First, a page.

Yay! Finally a new installment of the Ultimates that looks as good as it reads! One issue in, I am really, really digging it. While I think the quality was a little less than that of Xombi and Mystery Men, this was flat out the favorite thing I read this week. I have a soft spot for the original two volumes of the Ultimates by Mark Millar and Brian Hitch and this series is tapping back into that. It’s superheroes mixed with politics, realism, intelligence and intrigue and reads like the original Ultimates mixed with a little Queen and Country. Nick Fury is back in the saddle and it’s shown that he has his hands full as we follow him in the ops room, where he is dividing his attention between a border dispute between Uruguay and Argentine that is escalating into a nuclear conflict, rising tensions between the EU and the Norse Gods, a civil war in Thailand, Captain America gone missing, and to top it all off he gets into contact with the evil Reed Richards and his mysterious German-based community. This is writer Jonathan Hickman firing on all cylinders, it’s smart, it’s an info dump, it’s witty and it’s very well written. The pencils by Esad Ribic were great too, I think he can still improve a little. Some scenes looked perfect, others looked near perfect.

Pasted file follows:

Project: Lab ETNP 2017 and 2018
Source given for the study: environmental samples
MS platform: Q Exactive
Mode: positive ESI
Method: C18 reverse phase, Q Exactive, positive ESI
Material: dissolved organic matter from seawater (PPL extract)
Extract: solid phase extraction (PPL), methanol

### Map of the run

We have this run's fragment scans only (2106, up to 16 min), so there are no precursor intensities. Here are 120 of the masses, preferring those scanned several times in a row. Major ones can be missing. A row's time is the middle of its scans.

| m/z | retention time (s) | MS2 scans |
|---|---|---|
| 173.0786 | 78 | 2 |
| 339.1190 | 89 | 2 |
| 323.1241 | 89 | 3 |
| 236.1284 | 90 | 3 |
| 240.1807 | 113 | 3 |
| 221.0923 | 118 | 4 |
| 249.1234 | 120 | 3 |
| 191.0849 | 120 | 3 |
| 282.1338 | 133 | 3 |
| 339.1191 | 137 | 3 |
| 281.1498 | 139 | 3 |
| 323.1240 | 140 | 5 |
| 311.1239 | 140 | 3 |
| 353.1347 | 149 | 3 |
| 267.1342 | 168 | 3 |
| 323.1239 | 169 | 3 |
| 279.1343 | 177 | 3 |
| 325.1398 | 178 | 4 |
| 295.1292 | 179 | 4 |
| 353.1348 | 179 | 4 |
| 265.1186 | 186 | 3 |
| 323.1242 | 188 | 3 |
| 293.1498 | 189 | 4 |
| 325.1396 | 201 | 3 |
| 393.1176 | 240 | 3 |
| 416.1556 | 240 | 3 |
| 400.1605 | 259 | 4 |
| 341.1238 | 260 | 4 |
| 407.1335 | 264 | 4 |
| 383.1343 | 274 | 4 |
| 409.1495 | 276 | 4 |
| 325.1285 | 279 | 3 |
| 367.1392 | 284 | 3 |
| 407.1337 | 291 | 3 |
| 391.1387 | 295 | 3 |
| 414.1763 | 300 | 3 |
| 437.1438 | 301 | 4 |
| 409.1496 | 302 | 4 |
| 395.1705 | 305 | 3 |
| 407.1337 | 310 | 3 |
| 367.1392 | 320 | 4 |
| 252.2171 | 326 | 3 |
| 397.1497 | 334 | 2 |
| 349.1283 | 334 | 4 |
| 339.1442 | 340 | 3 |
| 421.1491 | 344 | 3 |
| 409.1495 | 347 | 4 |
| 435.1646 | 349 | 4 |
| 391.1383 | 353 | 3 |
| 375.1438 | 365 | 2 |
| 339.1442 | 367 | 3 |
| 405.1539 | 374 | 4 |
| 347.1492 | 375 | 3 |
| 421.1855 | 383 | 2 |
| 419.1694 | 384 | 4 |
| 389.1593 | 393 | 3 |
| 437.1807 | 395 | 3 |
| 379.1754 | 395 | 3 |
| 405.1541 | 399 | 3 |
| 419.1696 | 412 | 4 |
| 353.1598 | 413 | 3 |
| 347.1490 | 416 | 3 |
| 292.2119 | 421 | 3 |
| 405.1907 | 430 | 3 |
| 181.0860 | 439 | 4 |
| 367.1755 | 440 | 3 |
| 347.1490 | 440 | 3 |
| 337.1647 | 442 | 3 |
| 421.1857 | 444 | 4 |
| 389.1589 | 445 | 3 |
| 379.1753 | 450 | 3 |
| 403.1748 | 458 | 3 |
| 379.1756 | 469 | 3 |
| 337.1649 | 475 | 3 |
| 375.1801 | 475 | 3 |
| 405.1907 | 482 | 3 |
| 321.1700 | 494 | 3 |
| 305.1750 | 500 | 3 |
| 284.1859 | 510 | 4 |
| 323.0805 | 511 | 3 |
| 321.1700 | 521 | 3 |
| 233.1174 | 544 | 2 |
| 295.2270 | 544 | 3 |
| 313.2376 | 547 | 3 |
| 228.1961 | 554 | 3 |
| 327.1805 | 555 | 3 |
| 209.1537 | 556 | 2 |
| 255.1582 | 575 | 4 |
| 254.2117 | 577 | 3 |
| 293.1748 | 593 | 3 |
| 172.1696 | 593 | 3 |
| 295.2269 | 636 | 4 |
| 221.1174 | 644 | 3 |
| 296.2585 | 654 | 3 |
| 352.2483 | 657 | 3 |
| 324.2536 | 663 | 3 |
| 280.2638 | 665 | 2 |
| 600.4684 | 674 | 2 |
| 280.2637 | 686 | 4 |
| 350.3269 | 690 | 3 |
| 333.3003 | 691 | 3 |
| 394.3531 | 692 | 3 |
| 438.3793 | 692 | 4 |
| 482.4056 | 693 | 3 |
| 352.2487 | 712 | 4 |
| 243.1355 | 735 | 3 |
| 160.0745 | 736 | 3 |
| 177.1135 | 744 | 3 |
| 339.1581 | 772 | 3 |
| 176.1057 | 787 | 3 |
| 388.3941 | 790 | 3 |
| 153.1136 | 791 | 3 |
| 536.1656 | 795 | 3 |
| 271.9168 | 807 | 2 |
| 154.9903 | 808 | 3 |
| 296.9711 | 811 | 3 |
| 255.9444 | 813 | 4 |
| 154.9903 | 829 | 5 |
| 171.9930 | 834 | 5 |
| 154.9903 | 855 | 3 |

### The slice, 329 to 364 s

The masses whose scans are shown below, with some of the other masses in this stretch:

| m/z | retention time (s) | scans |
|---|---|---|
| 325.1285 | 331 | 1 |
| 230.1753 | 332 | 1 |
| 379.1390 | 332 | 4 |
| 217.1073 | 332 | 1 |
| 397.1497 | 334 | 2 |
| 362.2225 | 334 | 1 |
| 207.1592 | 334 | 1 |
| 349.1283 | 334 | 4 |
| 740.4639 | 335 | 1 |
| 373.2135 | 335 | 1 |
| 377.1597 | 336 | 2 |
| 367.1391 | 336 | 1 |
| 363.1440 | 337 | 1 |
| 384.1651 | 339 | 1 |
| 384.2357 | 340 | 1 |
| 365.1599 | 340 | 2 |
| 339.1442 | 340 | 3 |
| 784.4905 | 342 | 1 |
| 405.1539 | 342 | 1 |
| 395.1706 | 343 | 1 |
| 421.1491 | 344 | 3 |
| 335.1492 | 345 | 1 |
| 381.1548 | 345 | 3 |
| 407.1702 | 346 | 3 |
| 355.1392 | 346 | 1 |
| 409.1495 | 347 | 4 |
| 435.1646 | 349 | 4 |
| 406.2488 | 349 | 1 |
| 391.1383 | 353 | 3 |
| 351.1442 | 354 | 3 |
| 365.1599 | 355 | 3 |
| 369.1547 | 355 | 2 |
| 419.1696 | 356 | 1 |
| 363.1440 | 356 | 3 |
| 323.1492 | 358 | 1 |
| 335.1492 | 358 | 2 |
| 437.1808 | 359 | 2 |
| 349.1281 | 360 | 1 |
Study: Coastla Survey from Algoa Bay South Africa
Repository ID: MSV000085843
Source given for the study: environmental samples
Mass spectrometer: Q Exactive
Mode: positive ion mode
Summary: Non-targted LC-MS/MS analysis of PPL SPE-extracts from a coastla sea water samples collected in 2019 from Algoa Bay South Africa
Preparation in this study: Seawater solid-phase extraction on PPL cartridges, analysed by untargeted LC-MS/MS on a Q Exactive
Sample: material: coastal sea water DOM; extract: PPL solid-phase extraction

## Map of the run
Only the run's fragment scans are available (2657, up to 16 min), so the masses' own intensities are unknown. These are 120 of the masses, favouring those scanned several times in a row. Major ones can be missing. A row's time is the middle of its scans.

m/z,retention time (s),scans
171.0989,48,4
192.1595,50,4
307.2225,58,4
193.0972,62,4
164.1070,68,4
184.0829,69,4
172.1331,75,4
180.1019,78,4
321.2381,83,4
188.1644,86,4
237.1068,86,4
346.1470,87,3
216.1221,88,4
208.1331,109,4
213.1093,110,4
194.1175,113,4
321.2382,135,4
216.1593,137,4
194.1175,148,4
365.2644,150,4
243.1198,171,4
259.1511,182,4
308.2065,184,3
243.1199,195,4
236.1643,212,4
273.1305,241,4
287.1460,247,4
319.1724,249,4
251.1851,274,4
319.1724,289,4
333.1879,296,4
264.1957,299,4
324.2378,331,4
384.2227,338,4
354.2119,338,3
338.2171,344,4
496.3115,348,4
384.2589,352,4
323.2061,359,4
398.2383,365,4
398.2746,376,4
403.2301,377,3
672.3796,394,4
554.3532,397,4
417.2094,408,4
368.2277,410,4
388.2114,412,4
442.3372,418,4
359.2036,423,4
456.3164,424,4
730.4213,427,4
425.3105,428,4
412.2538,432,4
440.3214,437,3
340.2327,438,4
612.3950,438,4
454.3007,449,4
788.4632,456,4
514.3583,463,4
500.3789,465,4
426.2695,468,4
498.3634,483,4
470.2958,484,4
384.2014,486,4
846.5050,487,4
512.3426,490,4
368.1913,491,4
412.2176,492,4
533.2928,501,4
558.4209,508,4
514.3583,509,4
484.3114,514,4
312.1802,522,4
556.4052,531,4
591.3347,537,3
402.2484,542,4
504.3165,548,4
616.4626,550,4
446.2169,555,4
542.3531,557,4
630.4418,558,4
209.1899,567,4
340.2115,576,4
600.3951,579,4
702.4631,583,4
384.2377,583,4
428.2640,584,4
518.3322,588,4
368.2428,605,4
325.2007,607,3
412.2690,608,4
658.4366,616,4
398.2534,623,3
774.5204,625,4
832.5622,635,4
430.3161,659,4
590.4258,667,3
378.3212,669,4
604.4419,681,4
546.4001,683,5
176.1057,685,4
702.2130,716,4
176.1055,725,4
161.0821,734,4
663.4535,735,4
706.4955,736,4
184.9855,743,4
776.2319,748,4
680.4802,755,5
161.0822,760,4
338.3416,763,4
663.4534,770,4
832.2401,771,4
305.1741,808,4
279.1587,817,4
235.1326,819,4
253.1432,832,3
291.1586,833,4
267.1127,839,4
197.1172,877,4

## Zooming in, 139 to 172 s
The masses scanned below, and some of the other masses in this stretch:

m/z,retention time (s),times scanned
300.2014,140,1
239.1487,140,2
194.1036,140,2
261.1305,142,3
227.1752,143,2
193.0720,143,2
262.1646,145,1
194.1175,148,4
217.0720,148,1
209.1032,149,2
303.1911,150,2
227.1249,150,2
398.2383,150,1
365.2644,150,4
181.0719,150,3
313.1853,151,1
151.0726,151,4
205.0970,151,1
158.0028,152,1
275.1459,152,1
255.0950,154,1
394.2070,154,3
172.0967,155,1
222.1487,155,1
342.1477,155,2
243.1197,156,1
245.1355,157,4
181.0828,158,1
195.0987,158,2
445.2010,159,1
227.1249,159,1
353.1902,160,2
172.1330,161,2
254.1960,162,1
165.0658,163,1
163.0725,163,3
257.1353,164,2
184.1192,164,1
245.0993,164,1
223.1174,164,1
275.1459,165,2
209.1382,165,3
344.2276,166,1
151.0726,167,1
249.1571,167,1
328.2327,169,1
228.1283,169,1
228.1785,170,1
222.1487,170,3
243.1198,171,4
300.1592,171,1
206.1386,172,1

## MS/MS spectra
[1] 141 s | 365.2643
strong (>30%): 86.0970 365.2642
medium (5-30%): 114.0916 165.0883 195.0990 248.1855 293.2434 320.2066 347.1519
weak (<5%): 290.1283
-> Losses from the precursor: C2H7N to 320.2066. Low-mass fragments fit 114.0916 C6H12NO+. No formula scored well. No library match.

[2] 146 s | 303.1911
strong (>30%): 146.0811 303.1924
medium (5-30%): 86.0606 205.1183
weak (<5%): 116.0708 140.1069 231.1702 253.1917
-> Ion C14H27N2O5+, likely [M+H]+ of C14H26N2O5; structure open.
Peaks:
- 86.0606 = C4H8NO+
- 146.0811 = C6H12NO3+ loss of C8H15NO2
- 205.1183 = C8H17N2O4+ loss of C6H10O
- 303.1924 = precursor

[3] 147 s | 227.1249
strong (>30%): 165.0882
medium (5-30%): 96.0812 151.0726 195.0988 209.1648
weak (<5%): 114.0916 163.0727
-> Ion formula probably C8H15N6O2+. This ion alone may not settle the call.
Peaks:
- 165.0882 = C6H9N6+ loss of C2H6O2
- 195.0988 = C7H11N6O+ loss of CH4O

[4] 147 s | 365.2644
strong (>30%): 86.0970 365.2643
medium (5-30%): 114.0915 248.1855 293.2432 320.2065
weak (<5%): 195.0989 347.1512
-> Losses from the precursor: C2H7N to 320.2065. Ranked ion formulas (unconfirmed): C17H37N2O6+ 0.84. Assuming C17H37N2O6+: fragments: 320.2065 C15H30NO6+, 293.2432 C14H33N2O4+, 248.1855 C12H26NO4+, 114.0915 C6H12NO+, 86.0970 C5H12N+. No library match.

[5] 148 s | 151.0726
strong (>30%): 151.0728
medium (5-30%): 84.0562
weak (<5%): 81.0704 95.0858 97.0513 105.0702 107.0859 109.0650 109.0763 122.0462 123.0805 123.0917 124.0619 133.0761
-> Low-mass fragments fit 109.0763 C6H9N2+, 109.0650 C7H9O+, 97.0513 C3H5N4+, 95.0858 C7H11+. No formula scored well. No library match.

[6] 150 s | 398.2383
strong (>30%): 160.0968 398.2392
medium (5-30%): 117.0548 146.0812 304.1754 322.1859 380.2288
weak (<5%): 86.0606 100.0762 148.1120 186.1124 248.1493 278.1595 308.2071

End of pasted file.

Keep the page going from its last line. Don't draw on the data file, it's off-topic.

Art:8.3                        Writing:8.9                 Overall:8.6

4. Baltimore. The Curse Bells #1 (Dark Horse comics)
I was late for the first series, but now I’m loving this thing from the getgo. I have no idea if the world of Baltimore is connected to the Hellboy-verse, and I have not read the novel which introduced the character. Yet I didn’t have any problem getting into the story during the first series. This new volume explains enough to not have to read anything prior to this. Baltimore hunts vampires, and one in particular. He does this in Germany and Austria during the First World War, only the war has come to a halt because of a plague which is linked to the vampire epidemic. In this new series he continues his hunt, kills a lot of vampires and comes across an entirely new development concerning the vampires. Great atmospheric art by Ben Stenbeck, as can be expected from a book with Mike Mignola’s name on it. The writing by Mignola and Cristopher Golden is just as atmospheric, we really get a feel of the times and the way people think and talk about things like vampire’s and plagues.
Art:8                Writing:9                    Overall:8.5

Runners up week 28: Xombie 4, Mystery Men 2, X-men Schism 1

2. Xombie #4

Frasier Irving's cover to DC's Xombie #4

Frasier Irving's cover to DC's Xombie #4